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The operating table held a cancer patient in critical condition. The surgeon and the anesthetist, clad in perfectly sterile garb looked over him. The patient’s bed was not comfortable; it was a cold, unforgiving steel, covered with foam and cloth. The patient did not need comfort; he would soon be asleep.
“The patient has gone under general anesthesia, no signs of irregularity, beginning surgical removal of tumor — Now making primary incision along the midline. Scalpel.”
“Patient breathing steadily.”
“Incision successful. Tumor located. Cutting.”
The scalpel had made an almost bloodless opening in the patient’s lower abdomen, and now the surgeon could clearly see the tumor.
The tumor was a behemoth. It grew from the patient’s colon as an indiscriminate mass of flesh and dwarfed all of his other organs. The surgeon swallowed his distaste and proceeded to slice away the tumor. Each slice of the scalpel extracted more and more flesh from the patient. The surgeon felt quite like Anubis — slicing and packaging flesh for the afterlife. He loved the feeling of slicing, cutting. A hand with a scalpel was a god-hand, indeed!
“Hey! Watch it!” The anesthetist barked, “You almost sliced clean through his colon. This is an O.R, let’s not make it into a morgue.”
“And you’re breaking protocol! Is this a hospital or a bar?”
“Just pay attention, okay?”
“Sure. Just hand me the suture.”
“Sewing him up already? There’s still some of the growth left. If you don’t do a thorough job, he may relapse. What’s the point of this surgery then?”
“It’s a living. I’ve removed enough, we’re going to suture it now and close him up.”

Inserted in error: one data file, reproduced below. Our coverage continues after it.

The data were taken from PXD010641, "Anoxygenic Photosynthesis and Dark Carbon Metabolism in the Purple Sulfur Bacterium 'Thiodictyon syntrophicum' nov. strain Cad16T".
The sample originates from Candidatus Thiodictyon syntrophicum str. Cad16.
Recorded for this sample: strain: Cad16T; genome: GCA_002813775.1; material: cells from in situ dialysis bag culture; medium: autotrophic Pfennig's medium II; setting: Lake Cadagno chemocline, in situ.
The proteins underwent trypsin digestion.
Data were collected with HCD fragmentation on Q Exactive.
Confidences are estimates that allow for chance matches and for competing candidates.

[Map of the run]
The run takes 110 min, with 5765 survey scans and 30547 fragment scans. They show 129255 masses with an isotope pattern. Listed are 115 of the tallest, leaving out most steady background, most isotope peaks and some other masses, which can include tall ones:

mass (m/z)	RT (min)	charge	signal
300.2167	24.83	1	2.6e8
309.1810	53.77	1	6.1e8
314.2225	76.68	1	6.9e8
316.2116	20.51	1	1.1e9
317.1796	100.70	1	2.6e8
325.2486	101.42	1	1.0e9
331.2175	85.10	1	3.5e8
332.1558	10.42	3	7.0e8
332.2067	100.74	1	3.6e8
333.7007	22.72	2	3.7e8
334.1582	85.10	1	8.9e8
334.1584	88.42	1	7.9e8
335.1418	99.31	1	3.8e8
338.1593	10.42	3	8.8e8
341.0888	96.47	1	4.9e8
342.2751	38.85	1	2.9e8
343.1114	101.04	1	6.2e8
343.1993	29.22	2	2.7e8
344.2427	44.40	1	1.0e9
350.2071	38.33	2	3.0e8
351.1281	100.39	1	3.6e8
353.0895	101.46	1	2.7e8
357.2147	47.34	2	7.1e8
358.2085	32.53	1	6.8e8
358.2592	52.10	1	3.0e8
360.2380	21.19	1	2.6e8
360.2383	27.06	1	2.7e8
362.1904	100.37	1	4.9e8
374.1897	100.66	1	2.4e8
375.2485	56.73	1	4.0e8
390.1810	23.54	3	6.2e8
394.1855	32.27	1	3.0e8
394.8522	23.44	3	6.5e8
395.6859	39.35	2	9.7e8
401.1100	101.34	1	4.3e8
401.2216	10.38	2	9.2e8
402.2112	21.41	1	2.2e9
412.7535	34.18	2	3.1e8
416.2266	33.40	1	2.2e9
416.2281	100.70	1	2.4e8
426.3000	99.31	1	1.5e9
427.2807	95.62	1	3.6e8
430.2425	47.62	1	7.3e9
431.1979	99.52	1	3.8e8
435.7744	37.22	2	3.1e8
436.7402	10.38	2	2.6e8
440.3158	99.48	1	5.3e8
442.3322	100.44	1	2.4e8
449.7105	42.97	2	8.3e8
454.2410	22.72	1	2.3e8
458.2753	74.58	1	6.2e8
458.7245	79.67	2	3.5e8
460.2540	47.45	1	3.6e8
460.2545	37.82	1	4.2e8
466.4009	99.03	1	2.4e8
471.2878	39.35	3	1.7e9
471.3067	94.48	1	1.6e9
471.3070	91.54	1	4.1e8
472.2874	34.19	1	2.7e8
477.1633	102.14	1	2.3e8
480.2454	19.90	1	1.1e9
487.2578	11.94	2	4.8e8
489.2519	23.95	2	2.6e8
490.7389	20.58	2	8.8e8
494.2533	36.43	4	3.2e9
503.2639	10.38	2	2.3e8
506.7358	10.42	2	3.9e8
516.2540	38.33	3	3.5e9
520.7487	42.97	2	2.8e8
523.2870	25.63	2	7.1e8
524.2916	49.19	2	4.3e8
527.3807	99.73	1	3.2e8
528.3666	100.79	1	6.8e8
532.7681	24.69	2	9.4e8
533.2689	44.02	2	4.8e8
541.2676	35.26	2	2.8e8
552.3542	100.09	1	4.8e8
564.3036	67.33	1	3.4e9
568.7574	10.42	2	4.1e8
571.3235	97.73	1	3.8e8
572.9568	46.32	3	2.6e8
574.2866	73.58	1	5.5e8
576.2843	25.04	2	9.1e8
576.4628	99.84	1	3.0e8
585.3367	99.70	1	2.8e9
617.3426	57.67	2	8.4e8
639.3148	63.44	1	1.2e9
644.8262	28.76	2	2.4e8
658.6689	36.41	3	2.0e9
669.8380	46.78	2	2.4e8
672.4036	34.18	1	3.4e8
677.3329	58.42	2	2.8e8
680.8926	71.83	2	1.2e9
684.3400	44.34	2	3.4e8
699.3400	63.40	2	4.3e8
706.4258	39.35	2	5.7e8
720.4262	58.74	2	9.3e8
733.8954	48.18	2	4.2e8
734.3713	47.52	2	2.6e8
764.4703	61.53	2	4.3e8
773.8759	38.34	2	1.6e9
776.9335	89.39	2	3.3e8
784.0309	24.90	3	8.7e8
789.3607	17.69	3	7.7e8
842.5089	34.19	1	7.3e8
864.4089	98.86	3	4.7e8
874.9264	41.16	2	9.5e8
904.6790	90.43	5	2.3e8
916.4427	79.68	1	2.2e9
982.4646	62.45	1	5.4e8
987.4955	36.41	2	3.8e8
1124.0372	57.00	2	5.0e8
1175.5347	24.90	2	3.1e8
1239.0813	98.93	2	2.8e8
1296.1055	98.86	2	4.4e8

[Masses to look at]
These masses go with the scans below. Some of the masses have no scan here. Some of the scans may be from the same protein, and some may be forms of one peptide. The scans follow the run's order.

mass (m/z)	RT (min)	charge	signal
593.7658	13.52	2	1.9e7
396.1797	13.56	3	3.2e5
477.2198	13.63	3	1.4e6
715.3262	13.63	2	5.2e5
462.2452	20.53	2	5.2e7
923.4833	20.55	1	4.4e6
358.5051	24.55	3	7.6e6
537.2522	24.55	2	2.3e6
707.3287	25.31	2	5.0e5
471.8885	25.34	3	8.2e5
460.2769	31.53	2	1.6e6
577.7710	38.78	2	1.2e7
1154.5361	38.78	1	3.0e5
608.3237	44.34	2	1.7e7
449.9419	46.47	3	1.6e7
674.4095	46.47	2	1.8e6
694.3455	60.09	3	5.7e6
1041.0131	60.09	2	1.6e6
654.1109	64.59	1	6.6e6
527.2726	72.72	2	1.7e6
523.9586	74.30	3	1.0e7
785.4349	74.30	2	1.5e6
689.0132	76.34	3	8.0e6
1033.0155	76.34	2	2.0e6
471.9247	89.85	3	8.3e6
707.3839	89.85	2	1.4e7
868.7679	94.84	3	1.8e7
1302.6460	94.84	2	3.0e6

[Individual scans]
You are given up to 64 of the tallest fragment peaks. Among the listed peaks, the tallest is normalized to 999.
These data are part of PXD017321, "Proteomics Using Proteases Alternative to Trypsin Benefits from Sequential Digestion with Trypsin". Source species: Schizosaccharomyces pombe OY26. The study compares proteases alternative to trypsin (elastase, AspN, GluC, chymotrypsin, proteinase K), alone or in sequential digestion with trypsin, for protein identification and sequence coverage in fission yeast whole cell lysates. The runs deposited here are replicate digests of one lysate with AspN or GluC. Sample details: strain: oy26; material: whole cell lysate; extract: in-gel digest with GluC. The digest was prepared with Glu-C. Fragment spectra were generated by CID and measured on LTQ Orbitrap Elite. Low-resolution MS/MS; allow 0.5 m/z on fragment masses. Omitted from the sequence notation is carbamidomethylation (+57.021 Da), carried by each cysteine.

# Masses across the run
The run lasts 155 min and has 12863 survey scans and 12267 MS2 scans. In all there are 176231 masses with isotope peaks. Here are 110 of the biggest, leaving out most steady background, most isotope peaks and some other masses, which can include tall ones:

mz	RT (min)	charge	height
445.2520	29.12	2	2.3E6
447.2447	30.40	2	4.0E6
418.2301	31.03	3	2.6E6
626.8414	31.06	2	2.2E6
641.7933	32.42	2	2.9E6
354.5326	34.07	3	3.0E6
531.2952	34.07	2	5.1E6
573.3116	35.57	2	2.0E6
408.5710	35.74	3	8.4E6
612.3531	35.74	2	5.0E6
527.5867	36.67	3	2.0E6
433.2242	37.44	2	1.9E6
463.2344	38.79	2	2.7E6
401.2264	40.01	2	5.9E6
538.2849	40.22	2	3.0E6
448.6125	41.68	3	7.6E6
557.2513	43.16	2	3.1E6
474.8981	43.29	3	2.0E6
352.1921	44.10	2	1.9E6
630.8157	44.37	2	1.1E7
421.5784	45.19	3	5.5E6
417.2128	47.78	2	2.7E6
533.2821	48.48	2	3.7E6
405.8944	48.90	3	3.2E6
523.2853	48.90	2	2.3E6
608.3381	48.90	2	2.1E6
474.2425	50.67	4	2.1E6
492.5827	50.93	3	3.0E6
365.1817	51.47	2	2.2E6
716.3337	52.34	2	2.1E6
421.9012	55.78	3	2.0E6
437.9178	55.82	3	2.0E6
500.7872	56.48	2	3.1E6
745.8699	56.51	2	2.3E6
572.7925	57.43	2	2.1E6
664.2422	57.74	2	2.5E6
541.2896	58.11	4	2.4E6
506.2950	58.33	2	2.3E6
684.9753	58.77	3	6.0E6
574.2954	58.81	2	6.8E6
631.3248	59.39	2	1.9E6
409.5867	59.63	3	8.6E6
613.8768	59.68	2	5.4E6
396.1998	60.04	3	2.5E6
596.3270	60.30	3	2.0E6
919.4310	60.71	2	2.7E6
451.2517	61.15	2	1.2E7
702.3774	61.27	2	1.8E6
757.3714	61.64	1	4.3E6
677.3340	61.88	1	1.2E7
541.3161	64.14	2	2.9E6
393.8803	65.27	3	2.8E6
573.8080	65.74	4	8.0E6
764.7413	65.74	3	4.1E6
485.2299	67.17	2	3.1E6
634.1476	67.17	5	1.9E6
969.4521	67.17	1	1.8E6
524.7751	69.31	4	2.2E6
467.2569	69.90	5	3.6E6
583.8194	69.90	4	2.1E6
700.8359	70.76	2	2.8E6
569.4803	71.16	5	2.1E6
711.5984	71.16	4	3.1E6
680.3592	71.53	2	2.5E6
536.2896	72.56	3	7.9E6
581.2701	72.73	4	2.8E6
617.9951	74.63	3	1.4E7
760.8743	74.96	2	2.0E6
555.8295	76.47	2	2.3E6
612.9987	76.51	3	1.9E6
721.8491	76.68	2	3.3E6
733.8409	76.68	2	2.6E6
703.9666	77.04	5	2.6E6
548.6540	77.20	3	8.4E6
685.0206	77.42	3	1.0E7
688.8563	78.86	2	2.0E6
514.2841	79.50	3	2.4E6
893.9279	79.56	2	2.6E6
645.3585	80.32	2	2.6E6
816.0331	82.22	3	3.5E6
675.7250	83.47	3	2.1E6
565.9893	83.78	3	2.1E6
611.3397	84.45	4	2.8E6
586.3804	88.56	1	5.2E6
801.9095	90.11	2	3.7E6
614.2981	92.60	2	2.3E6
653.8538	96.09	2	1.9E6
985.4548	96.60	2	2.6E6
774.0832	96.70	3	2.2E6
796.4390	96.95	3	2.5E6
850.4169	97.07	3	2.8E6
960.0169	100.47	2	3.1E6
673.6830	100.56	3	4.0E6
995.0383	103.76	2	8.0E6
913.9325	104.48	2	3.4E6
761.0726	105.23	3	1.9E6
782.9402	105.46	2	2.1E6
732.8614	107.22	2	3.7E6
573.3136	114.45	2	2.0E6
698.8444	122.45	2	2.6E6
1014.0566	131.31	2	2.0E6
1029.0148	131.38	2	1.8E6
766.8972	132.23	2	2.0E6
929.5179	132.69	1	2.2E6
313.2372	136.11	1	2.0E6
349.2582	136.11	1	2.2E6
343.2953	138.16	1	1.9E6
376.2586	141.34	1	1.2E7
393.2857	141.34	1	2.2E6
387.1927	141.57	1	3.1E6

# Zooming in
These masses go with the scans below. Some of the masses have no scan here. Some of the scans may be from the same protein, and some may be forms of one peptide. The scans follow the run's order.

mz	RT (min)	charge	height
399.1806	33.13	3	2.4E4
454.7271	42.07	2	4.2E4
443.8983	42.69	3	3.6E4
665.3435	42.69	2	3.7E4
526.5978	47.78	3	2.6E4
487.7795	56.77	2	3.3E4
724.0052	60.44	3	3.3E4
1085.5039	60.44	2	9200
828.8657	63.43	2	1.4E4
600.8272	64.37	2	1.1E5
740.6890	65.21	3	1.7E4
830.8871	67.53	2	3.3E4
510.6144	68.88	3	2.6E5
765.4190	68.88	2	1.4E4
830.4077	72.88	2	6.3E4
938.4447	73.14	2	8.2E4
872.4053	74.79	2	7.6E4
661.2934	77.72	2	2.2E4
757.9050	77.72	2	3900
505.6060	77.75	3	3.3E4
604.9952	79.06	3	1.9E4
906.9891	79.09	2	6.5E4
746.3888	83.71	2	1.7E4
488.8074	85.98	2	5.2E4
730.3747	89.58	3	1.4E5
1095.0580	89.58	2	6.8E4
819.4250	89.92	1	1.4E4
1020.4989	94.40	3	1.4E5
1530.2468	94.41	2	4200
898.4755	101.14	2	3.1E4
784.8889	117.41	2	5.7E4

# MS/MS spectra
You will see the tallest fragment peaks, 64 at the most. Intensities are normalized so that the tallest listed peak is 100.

The anesthetist paused, with the needle and fiber in his hand, and looked back at the surgeon.
“Why’d you choose medicine? You could have done anything, anything at all… so what kept you in medical school?”
“You know, job security, tax benefits—
“Bulls***. What’s the real reason?”
“I told you, now just hand me the needle, the patient’s still open.”
With contempt, the anesthetist handed over the tool, and the surgeon went busily to work.
“What’s the real reason?”
“Shouldn’t you be monitoring something?”
“Vitals are normal.”
“Just make sure they stay that way.”
“Well, if you did your job properly, I wouldn’t have to worry too much about it, would I?”
“So, now you’re trying to push your work onto me? Ridiculous.”
The anesthetist turned his back to the monitor and faced the surgeon.
“Do you even care?”
The surgeon did not answer, but rather, focused his concentration on sewing together the severed pieces of colon. Humans were just tubes, really, what did he care. He might as well have been a plumber. Oh, wait, he did care; he cared about the rush.
“Yes, I do.”
“I’m a god here.”
“Really? That’s a wonderful reason. Let’s finish up.”
“I’m just finishing the final suture… I’ll be done in a second…”
“Yes, I’m done.”
“Ok, let’s just —”
But the anesthetist never finished his sentence. When he turned around to the heart monitor for the patient, there was only a straight, undisrupted green line.
How long had he been under? The anesthetist racked his brain for answers. The last time he was monitoring was only a few minutes ago. He could have been dead for minutes. The anesthetist put his head in his hands and sunk to the floor.
“Gone, has he?” asked the surgeon, who looked quizzically at the anesthetist.
“This surgery is done.”
“And that’s no fault of mine.”
The anesthetist was silent.
“You’re new to this, aren’t you? This,” he motioned at the corpse, “Is why you can’t see ‘these’ as people. If you let yourself get tied up in emotion, you’ll make a mistake. Only the clearest mind should be in the O.R.”
The anesthetist’s throat was clogged with remorse; he could not speak.
“Look, it’s not about saving lives in here, get this straight — we fix people, nothing more. When you see this procedure, you follow it to the letter.”
“Says the man who calls himself a god! Says the man who almost sliced the patient’s colon in half! Don’t act so high and mighty, you’re far from perfect.”
The surgeon was silent.
“Let’s go, it’s lonely in here.”